It is rightly said that journalism is the field which is mostly endowed with firsthand knowledge, given that journalists are the people who meet information head on and also collect the same information in the very heat of the moment, in the field. This situation has always led to journalists being reputed for having the most accurate and primordial knowledge on an event, situation or any other development. As a journalist and an environmental activist, David Helvarg (b. 1951) can thus give a blow by blow account on the developments which took place as Hurricane Katrina bombarded the US. This is because, in the wake of the hurricane, Helvarg was in its midst. This is because; he chose to report the goings on, on Hurricane Katrina while snubbing the rough and tumble which was real in the Iraq War. Helvarg had arrived at this choice by surmising that wars will always be there, as opposed to the Hurricane Katrina which had struck, whimsically and fortuitously. From the reporting that was made by Helvarg, Helvarg is of the idea that although human beings have shaped the environment in ways that are diverse, yet, human beings still remain subservient to the whims of nature.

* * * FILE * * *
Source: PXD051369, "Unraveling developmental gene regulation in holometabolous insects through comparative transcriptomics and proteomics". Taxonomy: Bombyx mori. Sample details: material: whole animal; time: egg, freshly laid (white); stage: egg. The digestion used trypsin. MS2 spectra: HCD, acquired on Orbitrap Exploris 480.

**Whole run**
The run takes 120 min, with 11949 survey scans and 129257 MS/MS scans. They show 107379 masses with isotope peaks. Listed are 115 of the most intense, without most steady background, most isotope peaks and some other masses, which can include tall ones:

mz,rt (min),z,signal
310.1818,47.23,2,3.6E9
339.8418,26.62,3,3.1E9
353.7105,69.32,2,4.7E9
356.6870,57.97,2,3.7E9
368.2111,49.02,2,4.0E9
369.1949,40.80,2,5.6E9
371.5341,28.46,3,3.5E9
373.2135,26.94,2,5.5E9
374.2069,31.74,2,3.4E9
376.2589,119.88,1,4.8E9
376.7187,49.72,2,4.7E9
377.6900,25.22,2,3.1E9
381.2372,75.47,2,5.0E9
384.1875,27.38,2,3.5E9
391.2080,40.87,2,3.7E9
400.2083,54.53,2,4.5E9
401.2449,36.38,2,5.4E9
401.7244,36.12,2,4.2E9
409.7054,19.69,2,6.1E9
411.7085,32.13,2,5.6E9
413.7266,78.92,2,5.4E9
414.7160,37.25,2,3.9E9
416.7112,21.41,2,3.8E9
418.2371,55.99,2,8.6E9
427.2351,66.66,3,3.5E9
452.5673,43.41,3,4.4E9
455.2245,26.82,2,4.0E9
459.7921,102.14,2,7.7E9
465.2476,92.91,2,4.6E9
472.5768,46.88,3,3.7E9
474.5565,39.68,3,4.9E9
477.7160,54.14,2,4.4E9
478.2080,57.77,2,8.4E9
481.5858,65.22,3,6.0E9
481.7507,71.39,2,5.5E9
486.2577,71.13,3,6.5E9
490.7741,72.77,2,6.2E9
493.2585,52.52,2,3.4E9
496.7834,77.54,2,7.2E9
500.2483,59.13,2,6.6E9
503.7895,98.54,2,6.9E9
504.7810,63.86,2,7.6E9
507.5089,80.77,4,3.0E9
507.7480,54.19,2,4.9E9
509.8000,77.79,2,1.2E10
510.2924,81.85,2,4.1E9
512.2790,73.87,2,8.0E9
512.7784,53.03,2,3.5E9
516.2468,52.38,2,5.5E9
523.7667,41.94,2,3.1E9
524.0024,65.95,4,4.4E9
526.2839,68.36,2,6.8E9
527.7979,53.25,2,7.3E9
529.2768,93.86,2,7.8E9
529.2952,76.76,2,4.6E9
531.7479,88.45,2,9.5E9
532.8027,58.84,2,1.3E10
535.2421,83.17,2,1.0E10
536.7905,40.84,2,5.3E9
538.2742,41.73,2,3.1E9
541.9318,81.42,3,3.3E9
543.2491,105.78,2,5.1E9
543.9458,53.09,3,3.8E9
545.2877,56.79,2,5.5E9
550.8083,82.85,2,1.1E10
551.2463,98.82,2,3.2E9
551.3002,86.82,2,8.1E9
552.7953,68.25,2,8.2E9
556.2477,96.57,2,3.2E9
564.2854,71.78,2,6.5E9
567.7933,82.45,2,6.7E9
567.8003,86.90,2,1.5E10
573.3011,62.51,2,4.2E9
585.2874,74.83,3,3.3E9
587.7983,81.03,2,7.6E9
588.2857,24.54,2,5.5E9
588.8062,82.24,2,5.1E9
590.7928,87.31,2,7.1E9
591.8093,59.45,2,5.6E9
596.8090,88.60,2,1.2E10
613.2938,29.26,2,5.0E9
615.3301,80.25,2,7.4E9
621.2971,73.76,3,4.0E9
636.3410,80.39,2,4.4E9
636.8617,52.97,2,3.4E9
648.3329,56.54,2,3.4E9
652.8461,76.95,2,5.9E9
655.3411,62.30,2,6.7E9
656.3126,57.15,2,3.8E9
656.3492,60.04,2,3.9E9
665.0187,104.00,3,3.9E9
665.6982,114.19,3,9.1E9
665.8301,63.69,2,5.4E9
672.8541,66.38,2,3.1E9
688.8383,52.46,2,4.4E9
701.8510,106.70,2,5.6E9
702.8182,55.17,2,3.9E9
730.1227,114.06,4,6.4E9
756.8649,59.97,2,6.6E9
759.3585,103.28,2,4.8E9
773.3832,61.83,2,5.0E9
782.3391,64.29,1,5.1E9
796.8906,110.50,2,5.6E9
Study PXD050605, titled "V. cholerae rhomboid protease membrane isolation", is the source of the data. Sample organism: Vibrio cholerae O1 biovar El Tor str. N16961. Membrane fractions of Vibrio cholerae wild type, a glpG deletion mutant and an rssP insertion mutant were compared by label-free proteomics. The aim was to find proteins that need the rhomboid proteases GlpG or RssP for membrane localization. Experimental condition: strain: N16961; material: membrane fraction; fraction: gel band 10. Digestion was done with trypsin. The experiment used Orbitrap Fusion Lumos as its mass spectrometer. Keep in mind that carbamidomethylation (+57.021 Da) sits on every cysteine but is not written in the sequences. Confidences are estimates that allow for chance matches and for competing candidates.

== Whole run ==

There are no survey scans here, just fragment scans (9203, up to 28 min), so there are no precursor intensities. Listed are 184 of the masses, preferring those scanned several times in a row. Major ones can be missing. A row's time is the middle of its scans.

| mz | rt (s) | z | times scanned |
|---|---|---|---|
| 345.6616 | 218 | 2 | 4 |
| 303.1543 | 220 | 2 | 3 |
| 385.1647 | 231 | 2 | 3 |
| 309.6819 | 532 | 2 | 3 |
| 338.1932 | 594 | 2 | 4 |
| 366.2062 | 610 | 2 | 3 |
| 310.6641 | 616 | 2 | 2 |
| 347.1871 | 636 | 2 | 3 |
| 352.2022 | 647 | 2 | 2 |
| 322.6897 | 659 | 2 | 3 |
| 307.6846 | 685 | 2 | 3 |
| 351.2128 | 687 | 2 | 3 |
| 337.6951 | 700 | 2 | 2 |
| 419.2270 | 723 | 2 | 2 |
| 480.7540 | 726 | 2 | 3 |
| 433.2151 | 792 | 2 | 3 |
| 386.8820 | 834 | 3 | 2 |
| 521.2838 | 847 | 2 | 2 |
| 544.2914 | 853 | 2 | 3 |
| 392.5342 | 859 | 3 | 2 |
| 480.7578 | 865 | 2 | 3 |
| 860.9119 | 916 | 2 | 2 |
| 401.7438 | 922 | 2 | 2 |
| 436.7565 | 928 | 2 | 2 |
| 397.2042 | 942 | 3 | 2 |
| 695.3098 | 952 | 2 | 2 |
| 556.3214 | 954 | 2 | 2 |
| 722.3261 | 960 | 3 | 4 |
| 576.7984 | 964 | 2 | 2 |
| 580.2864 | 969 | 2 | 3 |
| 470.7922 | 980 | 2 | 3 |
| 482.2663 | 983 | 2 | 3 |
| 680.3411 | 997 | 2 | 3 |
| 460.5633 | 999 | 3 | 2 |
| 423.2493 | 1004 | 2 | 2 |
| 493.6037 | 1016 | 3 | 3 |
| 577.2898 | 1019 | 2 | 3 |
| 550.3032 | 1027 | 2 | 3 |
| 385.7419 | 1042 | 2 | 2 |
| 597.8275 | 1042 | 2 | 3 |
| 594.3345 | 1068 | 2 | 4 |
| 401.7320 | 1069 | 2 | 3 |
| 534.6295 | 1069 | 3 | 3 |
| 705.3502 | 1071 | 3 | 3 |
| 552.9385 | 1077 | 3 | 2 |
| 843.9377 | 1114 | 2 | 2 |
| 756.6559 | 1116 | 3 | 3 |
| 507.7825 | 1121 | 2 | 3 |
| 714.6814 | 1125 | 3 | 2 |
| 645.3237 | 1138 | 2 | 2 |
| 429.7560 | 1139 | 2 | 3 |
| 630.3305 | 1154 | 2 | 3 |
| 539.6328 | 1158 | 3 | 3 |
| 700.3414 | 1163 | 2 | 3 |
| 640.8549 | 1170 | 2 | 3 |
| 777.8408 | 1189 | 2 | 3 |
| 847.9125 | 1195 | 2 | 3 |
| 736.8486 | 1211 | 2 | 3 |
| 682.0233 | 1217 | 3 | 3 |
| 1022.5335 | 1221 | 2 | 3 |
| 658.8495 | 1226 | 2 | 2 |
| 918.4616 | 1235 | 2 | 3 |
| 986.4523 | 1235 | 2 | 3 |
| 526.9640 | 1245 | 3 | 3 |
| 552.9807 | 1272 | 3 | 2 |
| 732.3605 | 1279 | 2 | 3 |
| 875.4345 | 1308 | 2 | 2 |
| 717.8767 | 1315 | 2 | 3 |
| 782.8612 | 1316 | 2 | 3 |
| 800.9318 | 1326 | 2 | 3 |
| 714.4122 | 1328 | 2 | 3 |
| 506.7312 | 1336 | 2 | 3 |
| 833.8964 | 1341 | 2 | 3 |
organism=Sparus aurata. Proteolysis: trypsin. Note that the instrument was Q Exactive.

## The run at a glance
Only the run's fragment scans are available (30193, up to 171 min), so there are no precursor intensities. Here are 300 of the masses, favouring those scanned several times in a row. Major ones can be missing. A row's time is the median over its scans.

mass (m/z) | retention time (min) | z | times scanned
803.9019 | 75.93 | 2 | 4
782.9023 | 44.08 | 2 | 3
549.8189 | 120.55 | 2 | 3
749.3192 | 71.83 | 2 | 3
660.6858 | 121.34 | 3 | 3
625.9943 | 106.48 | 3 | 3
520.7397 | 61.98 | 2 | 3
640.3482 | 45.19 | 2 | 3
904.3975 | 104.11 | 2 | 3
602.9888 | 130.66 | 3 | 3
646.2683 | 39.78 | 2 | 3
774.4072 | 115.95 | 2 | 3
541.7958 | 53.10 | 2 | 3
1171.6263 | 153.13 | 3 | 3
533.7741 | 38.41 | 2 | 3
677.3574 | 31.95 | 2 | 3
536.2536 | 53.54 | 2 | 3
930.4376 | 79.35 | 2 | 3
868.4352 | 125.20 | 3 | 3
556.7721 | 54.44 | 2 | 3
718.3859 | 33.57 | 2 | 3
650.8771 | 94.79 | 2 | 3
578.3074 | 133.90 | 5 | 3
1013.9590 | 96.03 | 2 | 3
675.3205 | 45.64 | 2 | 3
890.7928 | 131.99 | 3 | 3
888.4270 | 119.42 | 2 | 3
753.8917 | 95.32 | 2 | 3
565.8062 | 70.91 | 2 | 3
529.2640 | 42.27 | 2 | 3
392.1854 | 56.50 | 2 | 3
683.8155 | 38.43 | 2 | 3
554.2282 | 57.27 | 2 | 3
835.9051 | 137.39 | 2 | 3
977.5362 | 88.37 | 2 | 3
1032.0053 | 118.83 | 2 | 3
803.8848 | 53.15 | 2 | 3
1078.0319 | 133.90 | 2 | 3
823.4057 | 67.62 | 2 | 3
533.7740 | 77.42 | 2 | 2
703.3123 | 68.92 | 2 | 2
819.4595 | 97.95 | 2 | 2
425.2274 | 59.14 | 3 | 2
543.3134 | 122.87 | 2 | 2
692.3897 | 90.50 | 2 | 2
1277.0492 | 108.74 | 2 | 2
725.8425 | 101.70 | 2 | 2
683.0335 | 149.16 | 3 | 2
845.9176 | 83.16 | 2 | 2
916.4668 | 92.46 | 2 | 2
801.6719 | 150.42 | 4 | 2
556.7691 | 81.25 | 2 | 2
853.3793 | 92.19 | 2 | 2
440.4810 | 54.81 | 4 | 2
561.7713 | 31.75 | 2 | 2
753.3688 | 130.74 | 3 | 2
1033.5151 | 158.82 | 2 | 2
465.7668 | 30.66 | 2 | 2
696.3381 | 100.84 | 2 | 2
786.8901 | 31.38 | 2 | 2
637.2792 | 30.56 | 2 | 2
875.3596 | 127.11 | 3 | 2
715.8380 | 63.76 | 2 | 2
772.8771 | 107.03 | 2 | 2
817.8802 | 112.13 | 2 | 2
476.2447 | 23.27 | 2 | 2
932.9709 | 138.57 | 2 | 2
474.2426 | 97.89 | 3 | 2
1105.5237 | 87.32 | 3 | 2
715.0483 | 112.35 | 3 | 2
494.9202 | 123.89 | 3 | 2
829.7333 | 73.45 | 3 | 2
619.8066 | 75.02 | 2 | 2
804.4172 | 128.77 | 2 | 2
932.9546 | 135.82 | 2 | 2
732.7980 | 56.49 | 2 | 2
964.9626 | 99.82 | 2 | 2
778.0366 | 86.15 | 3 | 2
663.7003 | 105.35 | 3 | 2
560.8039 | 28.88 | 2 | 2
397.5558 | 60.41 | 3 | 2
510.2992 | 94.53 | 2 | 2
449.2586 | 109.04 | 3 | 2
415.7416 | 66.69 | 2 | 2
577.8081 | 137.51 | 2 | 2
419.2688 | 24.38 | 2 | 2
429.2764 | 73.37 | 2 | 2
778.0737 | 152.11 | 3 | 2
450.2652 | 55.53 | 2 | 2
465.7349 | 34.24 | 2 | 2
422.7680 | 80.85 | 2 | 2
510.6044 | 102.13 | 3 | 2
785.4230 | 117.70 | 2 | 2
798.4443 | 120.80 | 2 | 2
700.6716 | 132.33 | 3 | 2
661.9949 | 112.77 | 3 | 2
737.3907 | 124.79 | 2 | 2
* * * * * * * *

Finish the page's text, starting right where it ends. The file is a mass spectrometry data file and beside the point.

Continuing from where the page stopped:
That human beings remain ancillary to the forces of nature is a matter which is exemplified by the situation which Helvarg encounters in New Orleans. The devastating effects of the hurricane on man’s life are seen to be pervasive, in the first place. The hurricane is also seen to have caused havoc on property and infrastructure. Thirdly, the imminence of the Hurricane Katrina is also seen to put to halt, human actions which have diverse economic importance, despite the modalities that had been put in place. In preparation of the mayor wanting to open the city back up to the residents, the government is cut short by Hurricane Rita. This happens in the face of 20- 309 roadblocks and 11,000 guardsmen having been placed on station within the city, as part of the necessary preparation (Viscusi, 22).